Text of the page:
Current Nikon Gear.

Inspiration, Nikon, Q&A

What do you do on a cold winter’s day when the light is bad and you have nothing to photograph?  Well, if you’re a geek like me you take photographs of your cameras of course!

In the image below, you will notice that all Nikon logos (and identifying gold rings on the lenses) have been taped over.  That’s because I don’t want to be a walking billboard for Nikon.  The gear is still recognizable to most enthusiasts but not necessarily at first glance (LOL, with the possible exception of the cartoonishly large 200/2).

They say DSLRs are a dying breed but the inevitability of their demise has increased their appeal to me after all of these years of shunning them in favour of rangefinders.  It also helps that Nikon produced something special in the form of the D850 and D500.

I’ve often photographed my Leica gear as it came and went, but never cared enough about my Nikons to do the same… until now.


9 thoughts on “Current Nikon Gear.

  1. Peter, the 850 is excellent both as your photos and those of friends’ show. the skin tones appear especially nice. Impractical me, who could have bought several nikons or sony a7r iii’s, fell for the natural skin tones, menu simplicity, small size (and finally excellent firmware upgrades) just got an X1d with 90mm. Oh, also, my leica lenses cover the sensor! I couldn’t be more pleased, especially after the orange/red tones of the leica SL — well, except for the pain to my pocket book. You,ve got superb options — the 850 with 200 and your M3 — Allowing you to express your special skills.

    1. Henry, I have not yet seen the results of Leica lenses on the X1D. I have heard good things. Are you able to show us some of those results, or at least tell us which lenses worked and which didn’t?

    2. Hi Henry, you’re absolutely correct about the D850 skin tones: they’re fantastic. The best I’ve seen in a while, on any sensor.

      And you already know my distaste for Leica’s Tomato-Face™️ skin tones, starting with the M240, then the SL and Q:

      The M10 seems to have improved things but the colours, overall, are still quite wonky.

      With regards to your X1D, congratulations! If I was more methodical and deliberate with my shooting, I would definitely want one. Heck, I still want one, but I need something more responsive for my photography.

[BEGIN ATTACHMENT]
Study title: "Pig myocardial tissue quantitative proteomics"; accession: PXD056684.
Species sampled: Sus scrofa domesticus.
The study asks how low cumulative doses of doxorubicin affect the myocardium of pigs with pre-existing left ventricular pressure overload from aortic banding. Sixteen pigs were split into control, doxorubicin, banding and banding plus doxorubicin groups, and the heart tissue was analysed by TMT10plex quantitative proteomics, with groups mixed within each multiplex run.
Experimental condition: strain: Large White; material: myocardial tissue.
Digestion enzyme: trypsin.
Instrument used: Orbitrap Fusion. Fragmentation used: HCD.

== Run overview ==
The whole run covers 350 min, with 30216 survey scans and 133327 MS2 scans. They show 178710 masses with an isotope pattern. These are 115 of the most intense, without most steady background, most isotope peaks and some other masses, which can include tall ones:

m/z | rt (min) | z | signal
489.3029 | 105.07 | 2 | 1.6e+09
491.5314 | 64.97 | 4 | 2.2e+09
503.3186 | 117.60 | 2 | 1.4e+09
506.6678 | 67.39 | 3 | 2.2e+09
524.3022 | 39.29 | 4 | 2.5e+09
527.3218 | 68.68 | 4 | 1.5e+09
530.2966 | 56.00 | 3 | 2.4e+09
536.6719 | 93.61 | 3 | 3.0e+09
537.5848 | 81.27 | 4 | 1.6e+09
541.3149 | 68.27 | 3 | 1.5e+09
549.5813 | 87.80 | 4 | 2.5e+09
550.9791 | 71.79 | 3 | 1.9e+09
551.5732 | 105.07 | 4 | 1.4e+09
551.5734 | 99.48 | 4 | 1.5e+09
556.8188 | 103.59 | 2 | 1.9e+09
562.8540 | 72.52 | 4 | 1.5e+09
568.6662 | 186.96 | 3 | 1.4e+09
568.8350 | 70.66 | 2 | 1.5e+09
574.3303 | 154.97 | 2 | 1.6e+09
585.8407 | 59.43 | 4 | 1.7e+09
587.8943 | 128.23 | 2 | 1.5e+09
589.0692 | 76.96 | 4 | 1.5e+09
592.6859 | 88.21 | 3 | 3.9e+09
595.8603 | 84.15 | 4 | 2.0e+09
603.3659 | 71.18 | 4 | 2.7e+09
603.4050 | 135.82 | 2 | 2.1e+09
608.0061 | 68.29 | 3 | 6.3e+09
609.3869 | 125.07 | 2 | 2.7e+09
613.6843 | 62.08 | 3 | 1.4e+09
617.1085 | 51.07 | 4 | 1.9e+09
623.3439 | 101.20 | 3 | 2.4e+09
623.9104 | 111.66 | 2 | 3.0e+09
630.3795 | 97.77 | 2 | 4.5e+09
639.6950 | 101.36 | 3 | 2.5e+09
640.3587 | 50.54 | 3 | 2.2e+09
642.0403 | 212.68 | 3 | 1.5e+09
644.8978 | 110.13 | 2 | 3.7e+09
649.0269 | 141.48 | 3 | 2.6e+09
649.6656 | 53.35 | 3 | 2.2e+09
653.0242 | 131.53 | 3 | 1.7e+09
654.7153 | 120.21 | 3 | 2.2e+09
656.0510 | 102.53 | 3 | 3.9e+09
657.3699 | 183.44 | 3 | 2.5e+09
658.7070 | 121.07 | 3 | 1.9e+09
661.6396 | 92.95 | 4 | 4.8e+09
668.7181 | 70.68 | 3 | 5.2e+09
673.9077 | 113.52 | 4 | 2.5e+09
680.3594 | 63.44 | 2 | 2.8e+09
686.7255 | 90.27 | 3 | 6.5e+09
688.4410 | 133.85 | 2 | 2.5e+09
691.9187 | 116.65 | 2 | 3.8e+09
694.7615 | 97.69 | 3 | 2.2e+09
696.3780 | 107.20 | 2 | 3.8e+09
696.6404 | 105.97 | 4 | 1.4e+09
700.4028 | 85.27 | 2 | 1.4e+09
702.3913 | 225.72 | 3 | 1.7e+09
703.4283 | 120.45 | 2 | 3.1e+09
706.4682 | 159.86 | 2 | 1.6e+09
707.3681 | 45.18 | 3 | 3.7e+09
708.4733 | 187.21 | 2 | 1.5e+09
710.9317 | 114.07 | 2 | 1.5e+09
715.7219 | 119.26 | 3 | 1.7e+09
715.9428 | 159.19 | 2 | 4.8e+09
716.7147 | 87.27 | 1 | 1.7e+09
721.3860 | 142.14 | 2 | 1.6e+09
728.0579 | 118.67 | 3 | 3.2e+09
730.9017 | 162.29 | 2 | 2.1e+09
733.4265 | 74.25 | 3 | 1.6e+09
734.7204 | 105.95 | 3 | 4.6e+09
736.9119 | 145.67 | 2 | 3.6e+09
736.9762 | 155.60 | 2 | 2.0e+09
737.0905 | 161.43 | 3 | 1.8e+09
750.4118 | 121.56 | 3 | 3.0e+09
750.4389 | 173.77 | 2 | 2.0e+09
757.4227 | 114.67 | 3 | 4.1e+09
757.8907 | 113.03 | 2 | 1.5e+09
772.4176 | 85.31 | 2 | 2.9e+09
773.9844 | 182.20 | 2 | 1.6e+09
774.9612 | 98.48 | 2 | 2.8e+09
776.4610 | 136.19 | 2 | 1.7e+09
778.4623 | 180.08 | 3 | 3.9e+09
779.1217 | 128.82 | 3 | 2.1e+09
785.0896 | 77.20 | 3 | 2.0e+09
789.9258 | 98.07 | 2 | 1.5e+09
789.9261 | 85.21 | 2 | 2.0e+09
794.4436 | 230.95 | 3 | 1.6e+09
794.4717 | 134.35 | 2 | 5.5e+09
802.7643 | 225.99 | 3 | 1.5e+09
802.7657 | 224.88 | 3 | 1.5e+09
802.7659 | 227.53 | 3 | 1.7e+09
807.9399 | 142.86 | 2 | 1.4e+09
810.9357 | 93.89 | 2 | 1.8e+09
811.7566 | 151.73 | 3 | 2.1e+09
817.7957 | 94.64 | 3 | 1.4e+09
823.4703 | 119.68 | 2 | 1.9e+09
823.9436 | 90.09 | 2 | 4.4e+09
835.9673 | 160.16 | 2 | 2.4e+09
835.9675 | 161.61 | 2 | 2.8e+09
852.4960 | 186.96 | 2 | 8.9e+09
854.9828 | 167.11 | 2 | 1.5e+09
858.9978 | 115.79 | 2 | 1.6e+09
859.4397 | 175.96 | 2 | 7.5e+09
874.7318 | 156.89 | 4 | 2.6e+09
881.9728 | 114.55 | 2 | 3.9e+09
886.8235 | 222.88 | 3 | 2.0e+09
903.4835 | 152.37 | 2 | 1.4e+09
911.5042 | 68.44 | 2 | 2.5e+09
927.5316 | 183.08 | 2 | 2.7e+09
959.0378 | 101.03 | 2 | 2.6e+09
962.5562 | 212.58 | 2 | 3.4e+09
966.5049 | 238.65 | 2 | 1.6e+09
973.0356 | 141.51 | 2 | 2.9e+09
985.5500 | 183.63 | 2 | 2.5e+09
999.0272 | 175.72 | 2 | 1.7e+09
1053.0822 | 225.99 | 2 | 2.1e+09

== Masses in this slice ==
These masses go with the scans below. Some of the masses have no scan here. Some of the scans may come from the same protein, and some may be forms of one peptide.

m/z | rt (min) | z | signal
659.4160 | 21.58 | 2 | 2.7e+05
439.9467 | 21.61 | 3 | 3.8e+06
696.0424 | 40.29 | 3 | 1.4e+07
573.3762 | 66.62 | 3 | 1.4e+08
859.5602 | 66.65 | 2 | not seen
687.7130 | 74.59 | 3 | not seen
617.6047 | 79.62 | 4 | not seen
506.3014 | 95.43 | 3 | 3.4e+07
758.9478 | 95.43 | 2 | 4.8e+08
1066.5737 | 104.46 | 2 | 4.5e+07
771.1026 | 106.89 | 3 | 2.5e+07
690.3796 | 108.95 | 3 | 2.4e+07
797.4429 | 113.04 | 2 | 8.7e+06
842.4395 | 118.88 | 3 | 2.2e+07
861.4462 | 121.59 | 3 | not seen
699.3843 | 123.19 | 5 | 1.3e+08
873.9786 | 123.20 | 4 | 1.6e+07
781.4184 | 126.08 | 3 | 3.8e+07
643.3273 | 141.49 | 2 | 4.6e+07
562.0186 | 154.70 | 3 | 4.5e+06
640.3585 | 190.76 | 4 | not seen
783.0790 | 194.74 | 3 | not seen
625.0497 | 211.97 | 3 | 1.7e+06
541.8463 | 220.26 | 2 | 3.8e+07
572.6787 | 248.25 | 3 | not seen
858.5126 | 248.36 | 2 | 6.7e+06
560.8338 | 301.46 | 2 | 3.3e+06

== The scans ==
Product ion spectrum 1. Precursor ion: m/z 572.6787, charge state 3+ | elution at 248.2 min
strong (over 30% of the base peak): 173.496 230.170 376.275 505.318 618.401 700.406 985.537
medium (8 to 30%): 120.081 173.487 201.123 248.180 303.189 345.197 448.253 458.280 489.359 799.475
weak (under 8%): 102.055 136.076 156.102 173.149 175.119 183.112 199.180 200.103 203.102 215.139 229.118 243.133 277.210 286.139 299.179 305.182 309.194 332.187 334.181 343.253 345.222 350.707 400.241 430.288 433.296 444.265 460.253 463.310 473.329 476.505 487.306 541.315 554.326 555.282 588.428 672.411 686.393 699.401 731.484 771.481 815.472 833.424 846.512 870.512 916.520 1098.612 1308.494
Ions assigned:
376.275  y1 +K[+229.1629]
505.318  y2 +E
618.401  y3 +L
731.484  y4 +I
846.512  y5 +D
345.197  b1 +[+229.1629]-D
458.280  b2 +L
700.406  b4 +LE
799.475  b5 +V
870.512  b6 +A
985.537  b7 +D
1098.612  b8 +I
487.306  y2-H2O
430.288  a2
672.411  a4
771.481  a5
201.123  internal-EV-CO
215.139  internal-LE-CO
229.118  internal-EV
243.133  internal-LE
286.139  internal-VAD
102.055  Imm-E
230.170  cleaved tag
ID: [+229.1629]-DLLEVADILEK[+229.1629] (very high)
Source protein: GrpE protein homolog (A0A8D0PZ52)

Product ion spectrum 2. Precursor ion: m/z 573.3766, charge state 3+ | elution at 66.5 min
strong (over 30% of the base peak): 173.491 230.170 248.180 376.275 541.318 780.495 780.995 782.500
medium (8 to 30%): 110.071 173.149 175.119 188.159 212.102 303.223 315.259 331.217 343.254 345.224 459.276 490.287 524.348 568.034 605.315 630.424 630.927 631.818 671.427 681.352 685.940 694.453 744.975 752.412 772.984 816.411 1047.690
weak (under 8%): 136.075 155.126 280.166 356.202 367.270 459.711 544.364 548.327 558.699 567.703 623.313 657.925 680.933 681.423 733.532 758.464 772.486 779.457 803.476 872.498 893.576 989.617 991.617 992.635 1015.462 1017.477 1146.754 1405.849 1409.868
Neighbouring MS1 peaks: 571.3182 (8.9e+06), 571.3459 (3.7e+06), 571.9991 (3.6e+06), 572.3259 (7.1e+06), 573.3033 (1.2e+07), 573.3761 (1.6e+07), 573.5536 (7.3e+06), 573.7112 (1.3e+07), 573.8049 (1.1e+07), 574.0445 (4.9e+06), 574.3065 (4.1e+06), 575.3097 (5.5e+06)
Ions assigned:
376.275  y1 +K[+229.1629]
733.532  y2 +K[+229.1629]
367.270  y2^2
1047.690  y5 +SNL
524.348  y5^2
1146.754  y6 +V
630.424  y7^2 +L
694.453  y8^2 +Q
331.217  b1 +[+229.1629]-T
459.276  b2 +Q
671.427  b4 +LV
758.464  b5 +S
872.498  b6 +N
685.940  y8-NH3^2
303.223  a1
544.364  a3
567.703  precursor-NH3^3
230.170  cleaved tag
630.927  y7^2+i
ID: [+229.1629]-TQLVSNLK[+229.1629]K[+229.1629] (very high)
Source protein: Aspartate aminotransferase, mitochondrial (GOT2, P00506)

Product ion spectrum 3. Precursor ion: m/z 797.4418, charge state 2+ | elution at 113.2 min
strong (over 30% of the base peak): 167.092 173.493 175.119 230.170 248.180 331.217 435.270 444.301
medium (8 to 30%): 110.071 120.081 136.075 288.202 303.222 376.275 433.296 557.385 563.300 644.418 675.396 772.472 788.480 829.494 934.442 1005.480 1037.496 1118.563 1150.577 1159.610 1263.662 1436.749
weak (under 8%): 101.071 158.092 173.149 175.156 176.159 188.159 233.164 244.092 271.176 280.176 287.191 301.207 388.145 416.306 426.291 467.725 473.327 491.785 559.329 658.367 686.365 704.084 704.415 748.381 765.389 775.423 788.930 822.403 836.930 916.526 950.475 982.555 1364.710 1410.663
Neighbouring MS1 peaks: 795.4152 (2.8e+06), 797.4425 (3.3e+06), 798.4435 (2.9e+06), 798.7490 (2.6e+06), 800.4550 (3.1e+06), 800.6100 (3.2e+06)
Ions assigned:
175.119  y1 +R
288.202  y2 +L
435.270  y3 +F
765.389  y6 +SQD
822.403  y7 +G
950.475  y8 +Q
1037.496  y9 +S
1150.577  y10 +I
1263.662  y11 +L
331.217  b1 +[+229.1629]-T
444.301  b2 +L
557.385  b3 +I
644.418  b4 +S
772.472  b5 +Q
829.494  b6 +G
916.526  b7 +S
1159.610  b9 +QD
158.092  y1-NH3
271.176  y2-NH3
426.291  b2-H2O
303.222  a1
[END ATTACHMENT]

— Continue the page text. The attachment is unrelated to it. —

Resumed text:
1. Peter, it suits my needs for portrait work, though i can’t shoot as quickly as i’d like in making subsequent shots. The LS clicked off 11 frames per while the x1d is only about 2 per. The files are beautiful, as you would expect, but ideally processed in their Phocus software (surprisingly good). The 90 mm is fantastic: autofocuses quite nicely and manual is a dream with very good focus peaking. With the sensor being not quite medium format size, any lens used becomes .8 times the nominal focal length; thus the 90mm portrays like a 72mm; my 50 summilux like a 40mm. Except for tele leicas and evidently the apo summicron 50, the others seem to vignette in corners somewhat. If you change to the square format, it isnt noticeable, at least on my 50 lux and 75 cron. Of course, the sensor is reduced to 33×33 and some would argue that you might as well get an M10. Not moi! I love the natural hassy colors, especially for skin. Course your 850 is right up there in that regard. Lastly, you naturally have to use the hassy electronic shutter with M lenses and that prevents use of strobe or photographing moving objects. You’ve probably read most of this and, if so, i apologize for the discourse.

  2. It’s also worth noting, as a tangent to this post, that there is no way that a phone camera will replace a dedicated camera any time soon. Just try and take a photo with a phone of an airliner high up in the sky. Not really adequate. Even an old compact is already a better choice than a phone. In fact some professionals use old compacts almost exclusively. What an amusing world we live in. 😉

    BTW that 28/1.4 is f*****g huge. Ay caramba.

  3. I found the ergonomics difficult on the 200mm f2. Eventually I put KIRK grip on it. This changed number of keepers I get with it. It easily increased the length of time I could use it too. It pairs up nicely with the Nikon F5 and D810 now.

    I truely love it’s rendering and autofocus speed on both cameras.

    1. Hi Steven,

      I have the RRS LCF-15 plate on my 200/2. I bought it immediately after trying to photograph with the stock Nikon plate just once and realizing it’s just too stubby/short to be useful. I don’t have any experience with the Kirk grip but I went with the RRS because it will still allow me to place the reversed lens hood back on the lens without having to remove anything.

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